Our flight to Bogotá left at 3:58am from Manaus, had a 45 min layover in Panama City, and finally arrived in Colombia just after 9am local time. I’m pretty sure we were sleepwalking to our hostel from the lack of sleep we’d had. Short naps, no longer than 30 min on each flight, 3 hours the evening before, 2 hours Thursday, and 6 DAYS in an uncomfortable hammock before that. All we wanted to do when we arrived in Bogotá was go to bed! When we arrived about 10am, it was still 2 hours to check in. We passed the time staring at a wall until we were finally allowed to crash in our room for a couple more hours.
We took it pretty easy our first day. Hung out drinking coffee at a local cafe, then walked around the city, checking out its bustling streets (with lots of crazy homeless people). One huge difference in Bogotá was its temperature. It was absolutely freezing (If the freezing temperature was 10 degrees Celsius)! The city is at such a high altitude, that even the sunshine during the day is several degrees cooler than we have been acclimatized to. Both of us bought a pair of jeans, and I spent two days wearing three layers of shirts.
After a good night’s sleep it was time to do some sightseeing. We went up the cable cars to the Cerro de Monserrate, which is a lookout over the whole of Bogotá. The city is mostly just urban sprawl for as far as the eye can see, but the mountains on the other side are gorgeous! At the top of the lookout there is a church, which was packed with people on the Sunday that we went. There are also a bunch of souvenir stores and a plethora of eateries for a snack or a full-fledged Colombian lunch!
Instead of spending our afternoon in museums, we decided to check out the Catedral de Sal in a city just outside Bogotá. A local Colombian we met in Sao Paulo a month earlier recommended the “salt cathedral” to us. He had said it was one of his favourite things in Colombia. So we made the two-hour trek to Zapateria to check it out. Surprisingly, we figured out the bus system in Bogotá (which is a hundred times more difficult on Sundays) and ended up in Zapateria within a short couple hours. The city was absolutely beautiful. It sported large brown brick churches, bustling cobblestone plazas and had a rustic, small-town feel. Zapateria is nestled in a little valley, with gorgeous green mountains towering over it – an idyllic little getaway from Bogota’s much less aesthetic surroundings.
The Catedral de Sal is an underground system of tunnels that have been designed into a church that stretches over a huge space. The walls of the tunnels are covered in salt deposits that have built up over the years, thus the name “the salt cathedral”. Our tour group was entirely in Spanish, and with the speed that our guide was talking, combined with his loud, inaudible microphone, it was almost impossible to understand what was going on. I picked up some dates – like 80 years and 6 years, but have no idea what they referred to. So Adam and I ditched the tour and explored the place on our own.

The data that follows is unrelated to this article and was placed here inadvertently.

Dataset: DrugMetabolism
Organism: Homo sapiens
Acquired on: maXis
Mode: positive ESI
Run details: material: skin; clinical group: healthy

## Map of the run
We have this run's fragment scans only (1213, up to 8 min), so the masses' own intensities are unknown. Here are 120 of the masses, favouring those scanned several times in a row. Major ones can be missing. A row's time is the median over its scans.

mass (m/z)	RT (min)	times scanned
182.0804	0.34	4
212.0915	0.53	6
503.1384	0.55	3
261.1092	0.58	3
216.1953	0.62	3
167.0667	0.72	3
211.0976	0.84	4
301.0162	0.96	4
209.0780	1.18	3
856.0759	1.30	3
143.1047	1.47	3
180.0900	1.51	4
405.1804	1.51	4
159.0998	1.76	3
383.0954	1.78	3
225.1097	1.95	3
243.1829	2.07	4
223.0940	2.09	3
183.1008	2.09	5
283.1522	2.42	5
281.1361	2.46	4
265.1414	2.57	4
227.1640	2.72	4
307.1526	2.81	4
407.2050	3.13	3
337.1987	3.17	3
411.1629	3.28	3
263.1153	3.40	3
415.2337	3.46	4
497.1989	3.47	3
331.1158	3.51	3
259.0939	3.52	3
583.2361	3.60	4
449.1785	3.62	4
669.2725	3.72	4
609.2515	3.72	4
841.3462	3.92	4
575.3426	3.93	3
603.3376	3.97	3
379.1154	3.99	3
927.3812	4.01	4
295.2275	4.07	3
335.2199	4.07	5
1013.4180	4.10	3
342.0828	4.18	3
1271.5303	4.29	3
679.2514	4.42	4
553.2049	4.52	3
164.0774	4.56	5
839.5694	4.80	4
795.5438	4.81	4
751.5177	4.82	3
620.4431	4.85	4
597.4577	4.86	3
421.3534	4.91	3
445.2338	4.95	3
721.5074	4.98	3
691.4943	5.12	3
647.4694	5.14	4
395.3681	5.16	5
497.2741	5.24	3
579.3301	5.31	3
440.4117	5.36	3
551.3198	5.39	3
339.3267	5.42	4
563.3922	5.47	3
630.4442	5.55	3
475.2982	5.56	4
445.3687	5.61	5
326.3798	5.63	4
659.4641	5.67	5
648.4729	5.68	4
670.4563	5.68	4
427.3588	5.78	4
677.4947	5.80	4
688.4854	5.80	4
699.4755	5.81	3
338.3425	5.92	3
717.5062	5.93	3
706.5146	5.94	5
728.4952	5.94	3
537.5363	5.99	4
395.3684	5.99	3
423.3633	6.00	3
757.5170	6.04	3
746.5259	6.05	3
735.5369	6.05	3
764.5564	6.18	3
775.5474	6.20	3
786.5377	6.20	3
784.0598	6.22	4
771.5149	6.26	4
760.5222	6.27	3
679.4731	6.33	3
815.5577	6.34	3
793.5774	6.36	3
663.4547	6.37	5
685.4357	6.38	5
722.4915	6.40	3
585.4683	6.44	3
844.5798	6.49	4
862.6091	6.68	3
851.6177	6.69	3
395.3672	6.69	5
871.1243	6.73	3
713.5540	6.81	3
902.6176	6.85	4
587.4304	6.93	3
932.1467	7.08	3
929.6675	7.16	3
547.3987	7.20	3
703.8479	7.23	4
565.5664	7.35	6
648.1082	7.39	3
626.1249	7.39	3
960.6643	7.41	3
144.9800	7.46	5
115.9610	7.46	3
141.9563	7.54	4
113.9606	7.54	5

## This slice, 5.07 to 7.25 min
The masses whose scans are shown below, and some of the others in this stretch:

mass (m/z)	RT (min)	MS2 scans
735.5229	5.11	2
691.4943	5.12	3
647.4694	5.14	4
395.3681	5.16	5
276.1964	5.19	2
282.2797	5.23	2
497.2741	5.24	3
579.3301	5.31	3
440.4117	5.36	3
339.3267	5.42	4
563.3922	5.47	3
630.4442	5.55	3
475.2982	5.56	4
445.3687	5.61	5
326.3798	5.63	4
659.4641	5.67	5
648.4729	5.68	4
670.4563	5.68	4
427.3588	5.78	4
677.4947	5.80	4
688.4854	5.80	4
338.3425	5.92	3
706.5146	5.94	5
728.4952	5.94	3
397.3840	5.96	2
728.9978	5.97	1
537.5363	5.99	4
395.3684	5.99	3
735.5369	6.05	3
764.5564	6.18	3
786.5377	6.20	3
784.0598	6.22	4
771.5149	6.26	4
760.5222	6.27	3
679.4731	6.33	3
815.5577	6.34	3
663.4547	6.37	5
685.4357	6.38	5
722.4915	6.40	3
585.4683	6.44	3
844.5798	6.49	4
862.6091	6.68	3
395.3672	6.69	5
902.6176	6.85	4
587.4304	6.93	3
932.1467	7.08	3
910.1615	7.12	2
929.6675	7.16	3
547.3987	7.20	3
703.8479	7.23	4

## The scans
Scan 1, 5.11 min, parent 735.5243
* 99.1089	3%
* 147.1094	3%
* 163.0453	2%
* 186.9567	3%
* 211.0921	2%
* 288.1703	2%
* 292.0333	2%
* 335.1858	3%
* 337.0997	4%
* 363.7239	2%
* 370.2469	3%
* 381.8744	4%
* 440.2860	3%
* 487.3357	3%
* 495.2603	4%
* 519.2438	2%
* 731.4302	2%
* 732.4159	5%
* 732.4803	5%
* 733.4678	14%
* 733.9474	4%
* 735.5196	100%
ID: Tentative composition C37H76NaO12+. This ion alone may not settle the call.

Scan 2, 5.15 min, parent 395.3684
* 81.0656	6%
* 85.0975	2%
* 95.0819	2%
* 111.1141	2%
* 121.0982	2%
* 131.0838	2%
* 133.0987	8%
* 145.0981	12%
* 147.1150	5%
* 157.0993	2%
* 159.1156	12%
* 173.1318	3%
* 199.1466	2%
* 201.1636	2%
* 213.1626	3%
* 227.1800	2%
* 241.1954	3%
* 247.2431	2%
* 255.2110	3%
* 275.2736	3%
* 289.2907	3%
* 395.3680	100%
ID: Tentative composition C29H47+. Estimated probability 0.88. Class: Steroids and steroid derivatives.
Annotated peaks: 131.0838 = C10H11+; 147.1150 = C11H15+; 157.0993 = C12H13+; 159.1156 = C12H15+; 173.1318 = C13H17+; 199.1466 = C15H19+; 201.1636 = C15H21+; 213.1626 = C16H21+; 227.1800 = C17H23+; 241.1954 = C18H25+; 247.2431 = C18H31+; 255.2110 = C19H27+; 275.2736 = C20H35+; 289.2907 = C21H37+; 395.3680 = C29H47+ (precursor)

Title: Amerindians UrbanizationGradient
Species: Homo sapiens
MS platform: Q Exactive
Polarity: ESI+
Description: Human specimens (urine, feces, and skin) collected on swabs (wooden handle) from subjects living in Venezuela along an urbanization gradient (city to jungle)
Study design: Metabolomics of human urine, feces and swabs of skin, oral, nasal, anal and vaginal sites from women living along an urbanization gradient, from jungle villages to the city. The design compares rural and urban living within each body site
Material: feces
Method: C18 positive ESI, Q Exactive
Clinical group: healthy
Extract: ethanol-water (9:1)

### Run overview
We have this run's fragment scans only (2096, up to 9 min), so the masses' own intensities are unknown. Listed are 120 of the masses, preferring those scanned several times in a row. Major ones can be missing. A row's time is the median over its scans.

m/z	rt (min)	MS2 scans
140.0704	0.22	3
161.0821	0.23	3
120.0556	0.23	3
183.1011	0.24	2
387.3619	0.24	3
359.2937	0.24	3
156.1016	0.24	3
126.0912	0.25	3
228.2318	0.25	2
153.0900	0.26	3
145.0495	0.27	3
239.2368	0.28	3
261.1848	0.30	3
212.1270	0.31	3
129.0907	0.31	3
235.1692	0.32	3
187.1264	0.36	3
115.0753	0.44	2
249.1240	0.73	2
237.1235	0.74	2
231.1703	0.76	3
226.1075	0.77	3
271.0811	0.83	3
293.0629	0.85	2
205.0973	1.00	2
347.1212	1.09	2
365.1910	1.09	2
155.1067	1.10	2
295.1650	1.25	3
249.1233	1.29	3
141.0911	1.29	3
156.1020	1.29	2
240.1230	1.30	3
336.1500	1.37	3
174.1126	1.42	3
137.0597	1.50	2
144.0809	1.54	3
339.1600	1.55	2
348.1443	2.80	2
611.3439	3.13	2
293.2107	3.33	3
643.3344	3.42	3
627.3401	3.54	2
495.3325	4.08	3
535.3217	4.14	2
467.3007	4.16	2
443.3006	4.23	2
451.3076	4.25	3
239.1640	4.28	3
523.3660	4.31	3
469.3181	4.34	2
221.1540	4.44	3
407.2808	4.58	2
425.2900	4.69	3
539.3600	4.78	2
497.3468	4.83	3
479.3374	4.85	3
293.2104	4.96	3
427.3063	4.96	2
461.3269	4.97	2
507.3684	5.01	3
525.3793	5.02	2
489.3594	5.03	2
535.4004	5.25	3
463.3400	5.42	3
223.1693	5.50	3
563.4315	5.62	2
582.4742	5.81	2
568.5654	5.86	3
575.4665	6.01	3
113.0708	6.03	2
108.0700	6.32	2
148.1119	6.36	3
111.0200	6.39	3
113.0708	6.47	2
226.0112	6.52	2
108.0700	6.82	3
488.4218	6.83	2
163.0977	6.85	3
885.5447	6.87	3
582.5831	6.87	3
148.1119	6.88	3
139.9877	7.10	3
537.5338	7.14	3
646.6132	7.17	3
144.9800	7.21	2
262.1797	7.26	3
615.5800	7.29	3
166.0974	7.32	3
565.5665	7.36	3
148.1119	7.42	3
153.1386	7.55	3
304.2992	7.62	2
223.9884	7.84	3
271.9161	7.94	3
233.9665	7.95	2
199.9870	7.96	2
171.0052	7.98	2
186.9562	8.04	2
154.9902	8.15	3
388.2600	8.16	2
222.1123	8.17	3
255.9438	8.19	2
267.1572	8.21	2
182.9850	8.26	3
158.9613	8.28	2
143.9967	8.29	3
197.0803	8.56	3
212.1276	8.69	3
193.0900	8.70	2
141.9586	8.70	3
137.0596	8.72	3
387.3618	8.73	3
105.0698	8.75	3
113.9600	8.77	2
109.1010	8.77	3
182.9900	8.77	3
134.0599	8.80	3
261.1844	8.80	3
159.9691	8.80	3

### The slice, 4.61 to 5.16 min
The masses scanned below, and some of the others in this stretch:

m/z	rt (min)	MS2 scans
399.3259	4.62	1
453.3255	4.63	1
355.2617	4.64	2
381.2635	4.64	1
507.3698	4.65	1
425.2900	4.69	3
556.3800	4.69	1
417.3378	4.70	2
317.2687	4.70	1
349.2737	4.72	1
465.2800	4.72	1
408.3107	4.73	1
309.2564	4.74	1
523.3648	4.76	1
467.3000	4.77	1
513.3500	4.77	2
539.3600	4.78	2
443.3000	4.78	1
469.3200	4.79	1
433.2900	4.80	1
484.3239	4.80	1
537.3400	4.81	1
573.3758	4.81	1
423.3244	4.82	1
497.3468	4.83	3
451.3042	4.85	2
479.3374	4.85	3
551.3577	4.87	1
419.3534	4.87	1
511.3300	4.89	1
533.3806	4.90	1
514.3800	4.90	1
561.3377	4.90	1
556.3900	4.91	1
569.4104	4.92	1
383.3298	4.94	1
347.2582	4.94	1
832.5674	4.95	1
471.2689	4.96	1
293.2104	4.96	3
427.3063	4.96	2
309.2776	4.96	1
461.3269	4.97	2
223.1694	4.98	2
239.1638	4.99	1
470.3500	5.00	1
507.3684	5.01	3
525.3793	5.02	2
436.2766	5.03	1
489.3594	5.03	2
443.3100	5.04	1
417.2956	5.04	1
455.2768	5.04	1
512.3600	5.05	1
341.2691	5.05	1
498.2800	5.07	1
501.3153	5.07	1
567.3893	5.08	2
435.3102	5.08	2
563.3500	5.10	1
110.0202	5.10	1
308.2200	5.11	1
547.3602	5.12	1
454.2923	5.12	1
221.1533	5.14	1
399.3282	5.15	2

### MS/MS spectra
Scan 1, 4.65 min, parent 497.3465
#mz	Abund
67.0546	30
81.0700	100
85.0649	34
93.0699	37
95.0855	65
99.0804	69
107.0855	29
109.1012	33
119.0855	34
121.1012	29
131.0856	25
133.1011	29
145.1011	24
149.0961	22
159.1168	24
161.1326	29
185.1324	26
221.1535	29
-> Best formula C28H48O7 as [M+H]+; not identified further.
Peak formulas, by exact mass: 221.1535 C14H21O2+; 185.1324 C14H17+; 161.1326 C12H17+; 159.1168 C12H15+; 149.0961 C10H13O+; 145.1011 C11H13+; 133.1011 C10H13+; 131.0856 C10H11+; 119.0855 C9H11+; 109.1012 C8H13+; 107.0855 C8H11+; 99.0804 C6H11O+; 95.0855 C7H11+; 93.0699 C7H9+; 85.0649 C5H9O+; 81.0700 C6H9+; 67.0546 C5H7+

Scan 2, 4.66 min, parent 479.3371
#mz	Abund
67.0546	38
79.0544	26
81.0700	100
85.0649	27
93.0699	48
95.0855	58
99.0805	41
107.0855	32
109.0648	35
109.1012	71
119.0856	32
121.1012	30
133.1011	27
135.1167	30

The cathedral was a huge labyrinth of passageways that led to large, stone-carved crosses and statues of religious icons. These “points of interest” were spectacularly lit up in changing colours of glowing light. Bright red one second, then the statue transforms into a softer green or electric blue. The place was so surreal; one moment everything is shrouded in the darkness of the cave, then all of a sudden, larger than life carvings glow into focus.
Most of the crosses that we’re scattered about the cathedral were about 6 to 10 ft high, but as you wound your way down to the main cavern, there was a huge display with an altar, a few larger than life statues and a cross that stood about 60ft high. Pews were lined up and the place very well could be used as a functioning church: although without our guide there to explain, I really have no idea. We spent at least an hour exploring the strange underground cathedral before finally climbing back up to the daylight and finding our way home.
The next morning we set out on a 12-hour bus ride to Medellin. Just getting out of the city to the bus station was an ordeal. Our taxi took 20 minutes to make it only 6 blocks along the city center. The streets were completely crowded with buses. Big city buses, tour buses, mini buses (which seems to be the favoured mode of transportation around Bogotá), but all of them were empty! The place was one huge gridlock traffic jam with hundreds of empty buses. I never saw one bus with more than 3 people on it. It was a strange sensation to say the least.
When we finally did catch our bus to Medellin, we were placed in special “gringo seats”. These were seats that were about 6 inches closer to the chairs in front than any other seats on the bus. Immediately the young guy in front of me reclined his seat back to its full potential, crushing my legs and essentially leaving his head in my lap. I had to spend the bus ride with my legs in Adams leg space, and his in the isle, because even with an upright seat it was impossible to have your legs in front of you. After 10 hours of this man stretching and pushing back on the seat, I thought I was going to murder him. I just wanted to rip off his little green hat and throw it off the bus!! It didn’t help that we lurched through windy mountain passes the entire 12 hours and I was in a motion sickness haze for the better part of the day. Luckily, the man arrived alive, and I am not wanted by the police for murder… But let me tell you, it was close!